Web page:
Here is the Storify from the #PAEdChat from Thursday, March 2, 2016. It is also cross-posted on Blogger at the Southwest Regional Directors blog.
Here is the Storify.com review of our #KTIchat from March 2, 2013. We discussed last week’s PETE & C event. This story is also cross-posted at our Southwest PAECT Blog.
What I great conference I wish I was there…anyway, here is a Storify of Tuesday evening Tweets through Wednesday morning.
This is also posted on the Southwest PAECT Region Blog on Blogger located here.
I returned to jury duty at the Lawrence County Court house this morning at 9:15 AM. On my way in I was able to apologize to the lady I was kind of short with yesterday. She was very kind and said no apology was necessary, but I thought I owed her one anyway. She explained that once you are summoned to jury duty, there is no limit to how often they can call you, unless you sit on a jury. In my humble opinion that is nonsense, my family situation is what it is, and cannot change.
I went in with laptop in bag hoping to get some work done. I still could not get on the Internet. The courthouse system blocked me and wanted to download some sort of anti-virus software. Yeah…right Sporto, “That ain’t happenin'” For goodness sakes, I have a Macbook…but I digress yet again.
I was able to type a good bit of my Literature Review for grad school and work on an Easiteach file for Econ. I used the Google Form feedback from my students to find areas that needed addressed. So my day was not a total waste.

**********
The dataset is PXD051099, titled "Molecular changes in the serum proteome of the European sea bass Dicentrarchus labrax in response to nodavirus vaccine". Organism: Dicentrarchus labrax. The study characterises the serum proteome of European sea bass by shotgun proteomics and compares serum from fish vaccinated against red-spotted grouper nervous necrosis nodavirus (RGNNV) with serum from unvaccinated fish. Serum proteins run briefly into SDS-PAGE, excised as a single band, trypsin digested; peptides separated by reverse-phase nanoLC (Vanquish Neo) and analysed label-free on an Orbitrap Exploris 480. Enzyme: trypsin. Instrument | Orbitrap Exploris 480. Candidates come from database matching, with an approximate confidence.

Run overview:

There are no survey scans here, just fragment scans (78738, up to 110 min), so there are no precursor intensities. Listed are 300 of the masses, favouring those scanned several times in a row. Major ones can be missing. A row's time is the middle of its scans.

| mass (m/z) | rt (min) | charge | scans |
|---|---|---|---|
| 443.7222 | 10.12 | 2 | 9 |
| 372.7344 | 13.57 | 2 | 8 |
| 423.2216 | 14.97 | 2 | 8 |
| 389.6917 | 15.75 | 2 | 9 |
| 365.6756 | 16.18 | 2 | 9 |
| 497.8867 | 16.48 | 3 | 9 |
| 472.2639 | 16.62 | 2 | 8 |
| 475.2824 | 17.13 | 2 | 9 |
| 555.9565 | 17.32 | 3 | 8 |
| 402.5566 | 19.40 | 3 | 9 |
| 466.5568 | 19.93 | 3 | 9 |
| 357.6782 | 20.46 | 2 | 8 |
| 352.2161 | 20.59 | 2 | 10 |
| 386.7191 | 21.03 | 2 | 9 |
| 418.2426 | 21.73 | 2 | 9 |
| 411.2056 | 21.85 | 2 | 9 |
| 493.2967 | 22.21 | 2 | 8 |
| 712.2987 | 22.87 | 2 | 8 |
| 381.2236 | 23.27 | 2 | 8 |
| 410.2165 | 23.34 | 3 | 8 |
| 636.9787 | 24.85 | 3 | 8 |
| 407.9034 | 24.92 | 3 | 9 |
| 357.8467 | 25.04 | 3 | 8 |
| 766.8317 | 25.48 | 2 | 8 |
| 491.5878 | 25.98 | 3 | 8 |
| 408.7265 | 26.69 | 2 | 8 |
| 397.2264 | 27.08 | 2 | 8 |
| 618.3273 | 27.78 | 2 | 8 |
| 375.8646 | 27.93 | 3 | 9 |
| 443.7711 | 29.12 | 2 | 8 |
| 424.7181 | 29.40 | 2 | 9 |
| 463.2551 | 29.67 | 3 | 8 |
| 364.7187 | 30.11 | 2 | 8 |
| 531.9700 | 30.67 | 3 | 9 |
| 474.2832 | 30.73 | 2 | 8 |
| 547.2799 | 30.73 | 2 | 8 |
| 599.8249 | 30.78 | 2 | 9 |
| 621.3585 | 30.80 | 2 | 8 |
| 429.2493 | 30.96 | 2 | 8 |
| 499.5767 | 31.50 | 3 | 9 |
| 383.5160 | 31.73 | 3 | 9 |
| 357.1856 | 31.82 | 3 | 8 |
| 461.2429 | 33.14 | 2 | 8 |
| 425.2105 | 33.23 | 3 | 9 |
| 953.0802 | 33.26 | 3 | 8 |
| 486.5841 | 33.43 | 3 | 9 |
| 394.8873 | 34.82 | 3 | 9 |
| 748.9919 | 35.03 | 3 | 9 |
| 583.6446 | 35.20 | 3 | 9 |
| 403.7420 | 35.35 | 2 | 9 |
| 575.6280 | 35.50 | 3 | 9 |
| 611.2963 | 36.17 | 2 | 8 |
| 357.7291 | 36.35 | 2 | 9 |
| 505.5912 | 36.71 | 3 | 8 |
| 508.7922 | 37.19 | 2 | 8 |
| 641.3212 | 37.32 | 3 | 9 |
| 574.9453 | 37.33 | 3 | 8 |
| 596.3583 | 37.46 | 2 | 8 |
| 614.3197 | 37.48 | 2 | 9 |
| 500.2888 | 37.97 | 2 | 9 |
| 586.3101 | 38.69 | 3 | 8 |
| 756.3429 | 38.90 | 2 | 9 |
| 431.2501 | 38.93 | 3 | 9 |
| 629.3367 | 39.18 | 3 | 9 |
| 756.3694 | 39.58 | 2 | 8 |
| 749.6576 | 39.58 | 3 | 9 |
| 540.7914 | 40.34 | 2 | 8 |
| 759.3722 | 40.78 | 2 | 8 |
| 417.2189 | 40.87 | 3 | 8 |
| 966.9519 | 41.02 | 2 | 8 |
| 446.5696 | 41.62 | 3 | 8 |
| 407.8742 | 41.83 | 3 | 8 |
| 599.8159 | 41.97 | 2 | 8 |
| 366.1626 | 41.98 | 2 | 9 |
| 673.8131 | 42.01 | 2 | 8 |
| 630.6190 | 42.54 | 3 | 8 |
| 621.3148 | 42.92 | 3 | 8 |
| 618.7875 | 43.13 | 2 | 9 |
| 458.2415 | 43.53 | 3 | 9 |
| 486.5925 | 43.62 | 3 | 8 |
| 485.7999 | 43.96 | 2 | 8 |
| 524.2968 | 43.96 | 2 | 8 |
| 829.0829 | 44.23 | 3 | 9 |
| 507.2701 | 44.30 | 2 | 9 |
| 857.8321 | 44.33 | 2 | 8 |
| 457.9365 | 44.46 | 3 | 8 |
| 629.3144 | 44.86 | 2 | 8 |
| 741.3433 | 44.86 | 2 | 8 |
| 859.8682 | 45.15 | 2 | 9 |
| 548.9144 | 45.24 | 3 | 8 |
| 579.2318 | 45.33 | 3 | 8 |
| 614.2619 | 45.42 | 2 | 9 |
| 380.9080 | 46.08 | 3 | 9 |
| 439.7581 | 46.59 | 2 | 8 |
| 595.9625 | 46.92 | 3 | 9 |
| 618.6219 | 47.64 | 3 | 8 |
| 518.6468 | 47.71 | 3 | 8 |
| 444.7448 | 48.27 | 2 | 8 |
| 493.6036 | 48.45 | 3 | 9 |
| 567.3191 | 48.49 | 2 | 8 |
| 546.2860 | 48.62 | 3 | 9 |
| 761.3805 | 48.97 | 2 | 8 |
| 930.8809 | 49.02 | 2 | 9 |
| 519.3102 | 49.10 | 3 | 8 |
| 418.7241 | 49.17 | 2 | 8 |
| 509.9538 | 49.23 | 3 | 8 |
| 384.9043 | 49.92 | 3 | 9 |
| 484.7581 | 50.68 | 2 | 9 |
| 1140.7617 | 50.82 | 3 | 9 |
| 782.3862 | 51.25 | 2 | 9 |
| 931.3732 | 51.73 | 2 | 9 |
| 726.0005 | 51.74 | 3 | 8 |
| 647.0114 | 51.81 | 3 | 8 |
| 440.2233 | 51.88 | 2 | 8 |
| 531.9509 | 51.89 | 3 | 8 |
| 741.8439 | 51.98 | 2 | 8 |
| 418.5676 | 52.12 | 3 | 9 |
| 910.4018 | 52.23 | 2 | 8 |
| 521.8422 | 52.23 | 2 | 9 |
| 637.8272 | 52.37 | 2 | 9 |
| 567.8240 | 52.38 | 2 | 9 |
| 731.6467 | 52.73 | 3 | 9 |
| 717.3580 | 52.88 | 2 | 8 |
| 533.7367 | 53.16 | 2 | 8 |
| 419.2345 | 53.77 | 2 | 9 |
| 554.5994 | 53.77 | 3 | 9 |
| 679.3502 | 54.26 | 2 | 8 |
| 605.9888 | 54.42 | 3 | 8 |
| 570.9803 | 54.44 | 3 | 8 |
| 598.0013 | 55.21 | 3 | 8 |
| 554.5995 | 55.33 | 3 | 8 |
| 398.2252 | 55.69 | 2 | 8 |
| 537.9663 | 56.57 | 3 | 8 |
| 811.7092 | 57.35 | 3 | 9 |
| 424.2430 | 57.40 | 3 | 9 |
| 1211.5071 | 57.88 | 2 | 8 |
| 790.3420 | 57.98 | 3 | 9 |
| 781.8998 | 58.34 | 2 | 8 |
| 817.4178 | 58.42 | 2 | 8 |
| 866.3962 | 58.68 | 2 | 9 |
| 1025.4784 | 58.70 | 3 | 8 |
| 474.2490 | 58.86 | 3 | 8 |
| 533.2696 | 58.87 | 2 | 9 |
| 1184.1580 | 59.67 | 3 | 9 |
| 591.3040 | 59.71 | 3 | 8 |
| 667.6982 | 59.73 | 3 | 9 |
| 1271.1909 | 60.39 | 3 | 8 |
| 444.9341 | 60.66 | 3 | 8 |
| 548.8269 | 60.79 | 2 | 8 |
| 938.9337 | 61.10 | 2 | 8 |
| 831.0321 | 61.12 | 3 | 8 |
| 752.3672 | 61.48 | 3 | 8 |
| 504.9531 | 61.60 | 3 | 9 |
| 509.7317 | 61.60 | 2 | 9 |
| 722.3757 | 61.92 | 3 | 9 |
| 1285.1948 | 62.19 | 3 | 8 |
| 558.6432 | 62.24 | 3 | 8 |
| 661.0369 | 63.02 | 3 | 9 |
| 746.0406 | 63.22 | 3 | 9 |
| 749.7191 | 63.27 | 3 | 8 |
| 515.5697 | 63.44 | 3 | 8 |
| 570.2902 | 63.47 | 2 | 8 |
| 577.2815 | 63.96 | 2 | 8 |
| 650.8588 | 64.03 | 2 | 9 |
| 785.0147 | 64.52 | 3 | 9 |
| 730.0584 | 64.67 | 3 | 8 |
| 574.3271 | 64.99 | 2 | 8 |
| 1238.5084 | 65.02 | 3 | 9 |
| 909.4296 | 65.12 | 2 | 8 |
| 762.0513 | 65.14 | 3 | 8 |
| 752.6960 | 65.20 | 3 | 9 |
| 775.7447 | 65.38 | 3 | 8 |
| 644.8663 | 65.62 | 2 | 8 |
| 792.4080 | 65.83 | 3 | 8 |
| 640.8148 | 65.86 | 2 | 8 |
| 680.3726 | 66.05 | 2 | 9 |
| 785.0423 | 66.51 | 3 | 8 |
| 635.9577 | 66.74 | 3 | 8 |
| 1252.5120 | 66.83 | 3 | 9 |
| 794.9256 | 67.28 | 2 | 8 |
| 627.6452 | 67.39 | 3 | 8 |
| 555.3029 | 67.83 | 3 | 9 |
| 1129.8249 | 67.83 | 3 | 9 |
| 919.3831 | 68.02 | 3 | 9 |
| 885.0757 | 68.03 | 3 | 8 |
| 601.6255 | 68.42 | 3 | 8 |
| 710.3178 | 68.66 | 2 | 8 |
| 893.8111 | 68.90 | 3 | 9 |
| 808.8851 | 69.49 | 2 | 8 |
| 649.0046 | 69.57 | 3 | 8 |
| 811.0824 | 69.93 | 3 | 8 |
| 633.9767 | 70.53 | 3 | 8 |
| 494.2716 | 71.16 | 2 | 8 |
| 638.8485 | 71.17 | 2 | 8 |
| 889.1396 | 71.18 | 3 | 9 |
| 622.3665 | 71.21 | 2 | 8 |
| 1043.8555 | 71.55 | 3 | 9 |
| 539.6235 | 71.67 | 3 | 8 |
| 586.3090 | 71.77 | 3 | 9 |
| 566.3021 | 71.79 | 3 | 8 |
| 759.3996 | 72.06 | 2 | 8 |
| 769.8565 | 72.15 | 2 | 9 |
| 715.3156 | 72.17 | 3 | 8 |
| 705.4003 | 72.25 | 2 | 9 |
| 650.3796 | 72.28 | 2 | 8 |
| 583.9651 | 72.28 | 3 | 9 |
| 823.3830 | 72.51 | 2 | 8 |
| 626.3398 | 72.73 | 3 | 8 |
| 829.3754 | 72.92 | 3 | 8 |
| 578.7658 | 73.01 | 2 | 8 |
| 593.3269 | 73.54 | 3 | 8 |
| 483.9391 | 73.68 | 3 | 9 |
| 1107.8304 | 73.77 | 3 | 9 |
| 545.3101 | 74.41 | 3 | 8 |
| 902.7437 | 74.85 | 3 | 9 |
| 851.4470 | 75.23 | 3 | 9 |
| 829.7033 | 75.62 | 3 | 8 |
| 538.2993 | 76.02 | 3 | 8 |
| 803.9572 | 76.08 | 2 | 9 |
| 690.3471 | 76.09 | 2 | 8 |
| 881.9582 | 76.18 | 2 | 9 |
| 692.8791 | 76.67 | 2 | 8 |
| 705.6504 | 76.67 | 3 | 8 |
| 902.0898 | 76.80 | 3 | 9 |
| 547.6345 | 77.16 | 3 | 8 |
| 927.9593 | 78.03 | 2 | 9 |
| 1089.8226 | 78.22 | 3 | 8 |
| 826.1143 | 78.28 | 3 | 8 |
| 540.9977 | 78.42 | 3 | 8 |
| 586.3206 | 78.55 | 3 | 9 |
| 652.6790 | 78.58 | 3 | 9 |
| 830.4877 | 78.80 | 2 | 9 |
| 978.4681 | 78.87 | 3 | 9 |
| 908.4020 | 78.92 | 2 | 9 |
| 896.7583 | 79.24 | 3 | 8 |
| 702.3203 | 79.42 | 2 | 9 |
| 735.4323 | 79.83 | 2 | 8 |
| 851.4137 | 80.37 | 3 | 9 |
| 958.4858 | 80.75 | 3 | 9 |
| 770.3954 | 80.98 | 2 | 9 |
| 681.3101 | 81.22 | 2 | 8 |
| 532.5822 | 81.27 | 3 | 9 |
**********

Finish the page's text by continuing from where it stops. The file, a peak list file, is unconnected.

About 10:30ish the gentleman in charge of telling the prospective jurors what was going on came in. He let us know that the case we were to possibly sit on had reach a plea agreement. Sounded good, however the county changed the rules and did not release us as they had originally planned. They were trying to organize another case and would need us to stay longer. Very dirty pool in my book.
Around 11 AM we were told that we could leave for lunch. No pizza today, the roads were passable. I was going to stay and continue working on my grad work, until I realized that we were getting TWO HOURS for lunch! What a waste of our time. On the way out, we ran into the jurors from the case we were not chosen for. The defendant accepted a plea agreement right before the trial was to start. They were done. I drove home and shoveled my driveway yet again. I was able to get some work accomplished because I have Internet access there.
Upon my return to the courthouse at 1:15 PM, I sat and talked with a number of jurors, none were too pleased with the rule change by the county. Most of us had been thrown off the previous case jury because of knowing family members who were either victims or law enforcement officials. All were in agreement that we were not a very fair jury pool for a defendant.
About 2:15 we were summoned to the jury waiting room and were told we could leave, the last case had reached a plea agreement. The District Attorney, Josh Lamancusa, came in and thanked us for our service. Once again, we had no choice, so no thanks were necessary. I commented that is was a good thing because, “Only a moron of a defendant would want to pick a jury on a Thursday Afternoon and tie everyone up for another week. Like they would even get a fair trial.”
The District Attorney laughed, he must have thought I was joking. In all seriousness, I do not believe there was a fair trial to be had, there were few people who were happy to be there and most were unhappy with the change in rules by the county. Many of us were repeat potential jurors and knew of many who never were summoned.
Overall, they showed us a video on jury duty, which played patriotic music, quoted Thomas Jefferson, then held us longer than necessary. So much for my civic duty, but I did gain a teachable moment from the entire ordeal, but that is another post.